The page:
Last year, I fasted Facebook, which was a challenge since I use it multiple times each day.  This year, Andrew and I are fasting television.  Starting on Ash Wednesday (Feb 13), the TV in the Marshall house will be off until Easter. During that time, we will spend evenings together as we did the last time we fasted television, a number of years ago. It’s a major commitment for us, because we typically have the television on most of the evening.  The goal is not just to substitute other meaningless time-sucking activities for the TV; rather, the goal is to invest our time in things that bring glory to God. When we invest in our marriage, in family, in friends, in reading the Bible, theological books, listening to music, and in taking care of ourselves emotionally, we are bringing glory to God. It draws us nearer to him and allows us to hear his voice, recognize his leading, and be sensitive to his presence in a new way.

The sacrifice of fasting during Lent is meant to be done in love. It is designed to be a way to draw near to God – set apart for him in our otherwise busy lives in a new and fresh way for this season. Giving up something for Lent is like taking out all brass crosses and bright colors and replacing them with wood and drab clothes for 40 days. That way, when the Easter service comes, the joyful music, and the glorious, shining message of Christ’s resurrection, will be more vibrant and meaningful than otherwise possible.

For an interesting history on the practice of fasting during the 40 days leading up to Easter, visit this website.


Advent Week 1

It All Started with Adam and Eve

God is all knowing. That being the case, we must take into account the fact that he knew sin would enter the world through his most loved creature, the human being. How marvelous that before God made man, he was already setting into motion the plan of salvation for the world. But it might cause us to wonder, “If God knew that Adam and Eve would sin, why did he create them with that ability? Why didn’t he create them with a perfect, pure heart that only desired holiness and worship of God?”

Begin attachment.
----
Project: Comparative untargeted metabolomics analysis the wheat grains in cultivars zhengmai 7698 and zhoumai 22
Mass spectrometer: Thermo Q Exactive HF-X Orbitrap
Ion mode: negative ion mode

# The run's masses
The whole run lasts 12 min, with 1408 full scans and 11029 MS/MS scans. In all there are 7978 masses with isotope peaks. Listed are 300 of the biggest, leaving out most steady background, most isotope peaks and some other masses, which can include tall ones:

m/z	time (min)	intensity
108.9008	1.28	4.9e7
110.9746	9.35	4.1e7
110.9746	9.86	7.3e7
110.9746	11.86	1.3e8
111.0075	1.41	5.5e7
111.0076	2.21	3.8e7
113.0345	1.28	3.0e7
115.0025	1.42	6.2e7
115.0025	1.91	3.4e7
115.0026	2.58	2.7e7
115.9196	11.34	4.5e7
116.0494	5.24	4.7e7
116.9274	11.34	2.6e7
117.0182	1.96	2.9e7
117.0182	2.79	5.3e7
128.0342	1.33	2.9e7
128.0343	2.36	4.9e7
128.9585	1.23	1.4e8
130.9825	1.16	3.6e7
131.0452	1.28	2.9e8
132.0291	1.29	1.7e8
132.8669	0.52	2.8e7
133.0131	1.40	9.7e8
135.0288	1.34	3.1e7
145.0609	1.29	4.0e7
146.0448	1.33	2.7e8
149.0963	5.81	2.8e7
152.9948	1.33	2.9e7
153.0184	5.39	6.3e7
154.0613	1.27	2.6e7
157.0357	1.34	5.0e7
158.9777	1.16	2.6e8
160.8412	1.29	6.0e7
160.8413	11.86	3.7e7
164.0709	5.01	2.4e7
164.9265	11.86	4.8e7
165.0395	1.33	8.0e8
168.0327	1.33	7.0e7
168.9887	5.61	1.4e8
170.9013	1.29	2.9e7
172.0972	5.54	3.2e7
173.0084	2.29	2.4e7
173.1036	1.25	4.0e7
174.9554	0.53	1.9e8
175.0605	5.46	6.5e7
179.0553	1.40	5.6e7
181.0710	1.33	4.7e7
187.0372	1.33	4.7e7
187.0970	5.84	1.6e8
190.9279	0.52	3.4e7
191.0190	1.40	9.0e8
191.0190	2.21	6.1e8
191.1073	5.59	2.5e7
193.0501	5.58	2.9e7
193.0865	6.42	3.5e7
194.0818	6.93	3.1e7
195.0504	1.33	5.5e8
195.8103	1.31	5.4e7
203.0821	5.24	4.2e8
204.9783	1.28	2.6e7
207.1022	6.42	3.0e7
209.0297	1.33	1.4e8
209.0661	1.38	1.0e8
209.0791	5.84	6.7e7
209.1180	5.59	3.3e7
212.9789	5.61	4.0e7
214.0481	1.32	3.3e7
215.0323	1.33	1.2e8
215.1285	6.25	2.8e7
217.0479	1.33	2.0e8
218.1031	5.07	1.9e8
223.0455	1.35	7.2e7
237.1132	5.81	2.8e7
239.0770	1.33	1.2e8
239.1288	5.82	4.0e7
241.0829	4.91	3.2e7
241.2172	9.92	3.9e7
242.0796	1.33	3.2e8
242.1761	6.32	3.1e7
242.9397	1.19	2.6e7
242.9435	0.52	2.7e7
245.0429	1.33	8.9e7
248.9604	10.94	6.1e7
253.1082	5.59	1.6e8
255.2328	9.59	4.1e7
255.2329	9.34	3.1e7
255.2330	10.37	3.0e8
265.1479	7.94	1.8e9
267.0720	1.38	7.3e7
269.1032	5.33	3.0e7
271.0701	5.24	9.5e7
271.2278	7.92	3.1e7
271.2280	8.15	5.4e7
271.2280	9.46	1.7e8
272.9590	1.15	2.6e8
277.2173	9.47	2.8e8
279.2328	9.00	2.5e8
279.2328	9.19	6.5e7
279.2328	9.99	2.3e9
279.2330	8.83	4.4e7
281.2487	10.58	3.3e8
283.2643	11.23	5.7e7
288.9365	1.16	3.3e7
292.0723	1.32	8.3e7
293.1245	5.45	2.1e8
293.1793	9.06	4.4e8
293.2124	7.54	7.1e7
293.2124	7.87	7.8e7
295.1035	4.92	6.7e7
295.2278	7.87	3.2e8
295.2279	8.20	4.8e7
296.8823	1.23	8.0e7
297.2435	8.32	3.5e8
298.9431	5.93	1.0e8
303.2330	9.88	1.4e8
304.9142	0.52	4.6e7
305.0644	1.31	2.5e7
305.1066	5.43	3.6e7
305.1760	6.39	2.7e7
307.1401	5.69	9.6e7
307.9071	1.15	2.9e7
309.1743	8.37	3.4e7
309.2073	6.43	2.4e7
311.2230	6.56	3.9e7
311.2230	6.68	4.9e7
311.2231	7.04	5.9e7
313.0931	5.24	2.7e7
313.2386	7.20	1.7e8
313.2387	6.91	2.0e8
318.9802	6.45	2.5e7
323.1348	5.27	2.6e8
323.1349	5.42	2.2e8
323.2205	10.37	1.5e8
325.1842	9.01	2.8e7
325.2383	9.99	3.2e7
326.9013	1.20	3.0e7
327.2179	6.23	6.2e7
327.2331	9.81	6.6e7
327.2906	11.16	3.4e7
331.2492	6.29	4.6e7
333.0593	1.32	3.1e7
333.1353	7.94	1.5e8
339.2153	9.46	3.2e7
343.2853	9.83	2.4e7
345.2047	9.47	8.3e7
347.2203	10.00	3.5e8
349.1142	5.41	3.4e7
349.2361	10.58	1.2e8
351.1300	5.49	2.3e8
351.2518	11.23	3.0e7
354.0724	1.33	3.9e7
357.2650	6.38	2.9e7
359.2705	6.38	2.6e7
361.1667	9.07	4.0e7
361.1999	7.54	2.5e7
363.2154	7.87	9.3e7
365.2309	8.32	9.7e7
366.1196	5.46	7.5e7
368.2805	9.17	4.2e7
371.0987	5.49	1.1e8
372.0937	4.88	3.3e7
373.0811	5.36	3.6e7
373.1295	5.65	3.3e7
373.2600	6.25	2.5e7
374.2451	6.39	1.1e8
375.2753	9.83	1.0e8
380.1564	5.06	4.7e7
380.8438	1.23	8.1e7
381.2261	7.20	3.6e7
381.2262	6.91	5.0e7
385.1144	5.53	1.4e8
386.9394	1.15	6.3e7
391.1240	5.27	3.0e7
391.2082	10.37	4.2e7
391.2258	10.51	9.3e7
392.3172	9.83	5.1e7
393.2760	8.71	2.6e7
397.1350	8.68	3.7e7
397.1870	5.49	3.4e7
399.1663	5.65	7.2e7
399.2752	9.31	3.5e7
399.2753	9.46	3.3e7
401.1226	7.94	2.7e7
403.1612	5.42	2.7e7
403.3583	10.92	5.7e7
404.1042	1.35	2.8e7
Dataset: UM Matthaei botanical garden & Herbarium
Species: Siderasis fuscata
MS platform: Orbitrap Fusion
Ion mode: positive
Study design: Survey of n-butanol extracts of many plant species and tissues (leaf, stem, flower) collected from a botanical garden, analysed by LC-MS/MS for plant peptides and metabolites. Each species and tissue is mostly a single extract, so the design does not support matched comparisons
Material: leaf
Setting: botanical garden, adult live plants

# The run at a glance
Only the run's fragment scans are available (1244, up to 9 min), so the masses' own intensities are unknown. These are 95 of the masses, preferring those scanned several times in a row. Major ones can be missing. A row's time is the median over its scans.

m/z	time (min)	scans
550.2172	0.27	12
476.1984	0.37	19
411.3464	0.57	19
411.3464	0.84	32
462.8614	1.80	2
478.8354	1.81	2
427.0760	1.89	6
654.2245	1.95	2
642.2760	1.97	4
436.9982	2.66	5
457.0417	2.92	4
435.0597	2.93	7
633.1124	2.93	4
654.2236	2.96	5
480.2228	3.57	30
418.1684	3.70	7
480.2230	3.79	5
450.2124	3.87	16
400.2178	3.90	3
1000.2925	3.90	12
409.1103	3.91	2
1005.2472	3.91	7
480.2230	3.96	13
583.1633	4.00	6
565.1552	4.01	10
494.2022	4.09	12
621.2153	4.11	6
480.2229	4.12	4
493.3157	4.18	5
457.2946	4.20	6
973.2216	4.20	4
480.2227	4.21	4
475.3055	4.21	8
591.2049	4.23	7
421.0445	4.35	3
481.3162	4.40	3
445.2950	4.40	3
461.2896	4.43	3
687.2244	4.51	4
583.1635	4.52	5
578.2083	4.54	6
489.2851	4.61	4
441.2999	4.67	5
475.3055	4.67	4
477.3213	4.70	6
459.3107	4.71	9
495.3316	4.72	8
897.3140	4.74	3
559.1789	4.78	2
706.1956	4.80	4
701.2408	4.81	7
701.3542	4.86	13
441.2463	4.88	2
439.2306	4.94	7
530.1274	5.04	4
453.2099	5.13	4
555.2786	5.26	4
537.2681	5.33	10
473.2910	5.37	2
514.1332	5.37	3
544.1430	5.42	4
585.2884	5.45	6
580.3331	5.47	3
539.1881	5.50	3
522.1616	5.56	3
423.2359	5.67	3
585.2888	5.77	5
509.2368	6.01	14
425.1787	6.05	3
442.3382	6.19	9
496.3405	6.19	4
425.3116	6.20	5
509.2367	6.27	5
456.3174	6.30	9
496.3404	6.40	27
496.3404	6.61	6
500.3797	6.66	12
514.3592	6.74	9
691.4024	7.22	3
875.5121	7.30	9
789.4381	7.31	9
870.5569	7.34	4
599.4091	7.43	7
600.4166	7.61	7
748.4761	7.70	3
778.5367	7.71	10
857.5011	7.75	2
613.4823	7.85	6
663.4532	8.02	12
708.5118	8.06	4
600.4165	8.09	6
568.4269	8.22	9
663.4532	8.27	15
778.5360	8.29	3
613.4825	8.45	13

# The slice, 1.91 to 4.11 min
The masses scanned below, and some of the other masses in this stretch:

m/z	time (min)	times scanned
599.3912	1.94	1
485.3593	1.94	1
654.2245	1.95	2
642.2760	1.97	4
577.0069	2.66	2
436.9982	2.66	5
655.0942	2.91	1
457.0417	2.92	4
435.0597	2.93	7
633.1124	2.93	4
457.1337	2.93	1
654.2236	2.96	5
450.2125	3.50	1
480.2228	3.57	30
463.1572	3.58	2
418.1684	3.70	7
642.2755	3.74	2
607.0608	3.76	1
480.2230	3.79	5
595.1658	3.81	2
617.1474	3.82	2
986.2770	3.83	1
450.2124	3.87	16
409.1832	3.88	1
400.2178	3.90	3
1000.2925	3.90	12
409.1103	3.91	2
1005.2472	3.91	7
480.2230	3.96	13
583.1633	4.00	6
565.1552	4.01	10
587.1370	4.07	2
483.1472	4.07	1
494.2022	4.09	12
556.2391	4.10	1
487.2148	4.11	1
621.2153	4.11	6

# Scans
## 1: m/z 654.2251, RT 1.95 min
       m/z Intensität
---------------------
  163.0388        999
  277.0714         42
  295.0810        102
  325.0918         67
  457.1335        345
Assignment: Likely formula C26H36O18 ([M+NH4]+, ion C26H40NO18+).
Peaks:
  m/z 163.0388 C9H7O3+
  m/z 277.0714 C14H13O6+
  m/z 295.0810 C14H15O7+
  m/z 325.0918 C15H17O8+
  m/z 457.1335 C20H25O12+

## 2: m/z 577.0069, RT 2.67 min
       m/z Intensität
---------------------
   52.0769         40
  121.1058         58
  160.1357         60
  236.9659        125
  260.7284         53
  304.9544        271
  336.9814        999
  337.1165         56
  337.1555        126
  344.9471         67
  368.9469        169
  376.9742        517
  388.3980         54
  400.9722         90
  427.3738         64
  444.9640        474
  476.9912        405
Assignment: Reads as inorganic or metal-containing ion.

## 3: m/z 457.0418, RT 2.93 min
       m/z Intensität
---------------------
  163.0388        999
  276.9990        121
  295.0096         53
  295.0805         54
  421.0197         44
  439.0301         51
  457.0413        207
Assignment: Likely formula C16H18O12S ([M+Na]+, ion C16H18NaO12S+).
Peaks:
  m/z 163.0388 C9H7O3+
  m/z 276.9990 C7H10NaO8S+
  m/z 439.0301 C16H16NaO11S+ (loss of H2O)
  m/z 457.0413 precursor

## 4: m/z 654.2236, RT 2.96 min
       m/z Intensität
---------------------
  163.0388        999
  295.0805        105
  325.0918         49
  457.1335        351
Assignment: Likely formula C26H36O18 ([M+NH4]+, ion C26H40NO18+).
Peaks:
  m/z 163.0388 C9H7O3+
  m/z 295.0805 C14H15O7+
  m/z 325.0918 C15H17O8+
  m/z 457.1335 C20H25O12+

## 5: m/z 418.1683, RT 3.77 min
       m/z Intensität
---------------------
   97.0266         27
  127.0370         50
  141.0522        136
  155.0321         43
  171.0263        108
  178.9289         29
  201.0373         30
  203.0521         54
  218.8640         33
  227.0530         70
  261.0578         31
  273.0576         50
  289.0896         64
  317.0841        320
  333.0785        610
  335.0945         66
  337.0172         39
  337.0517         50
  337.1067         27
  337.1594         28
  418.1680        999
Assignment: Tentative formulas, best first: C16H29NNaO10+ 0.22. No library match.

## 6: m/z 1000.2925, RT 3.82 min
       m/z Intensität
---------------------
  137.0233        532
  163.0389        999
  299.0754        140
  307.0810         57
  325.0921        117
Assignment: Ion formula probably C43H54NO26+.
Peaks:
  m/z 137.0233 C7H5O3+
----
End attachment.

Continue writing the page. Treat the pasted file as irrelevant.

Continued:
Nature of Children

Let’s consider a child. I would guess that many a perplexed parent has wished that they had a toddler who would behave: not throw tantrums, not bite another child, not say, “no!”, and not run away laughing in a mall full of people. I know exasperated parents raising a teenager who at one time or another wished that their teen would just do what she is supposed to do, be where she says she is going to be, and that she would obediently submit to her parents’ expectations. But even the most taxed parents, would not trade the child with his or her own mind for one without the ability to disobey.

A child who is 100% obedient, who never questions your authority, who is endlessly loving and submissive sounds a lot like a programmed toy. If you ever saw the movie A.I.: Artificial Intelligence, where the little robot boy imprinted on the mother and was the perfect child, catering to her heart’s longing for a child, that’s what I imagine such a child would be like.  The important difference is that the robot child is not perfectly obedient because he loves the mother, he is perfectly obedient because he is programmed to be that way. It is not a choice, it is a preprogrammed response.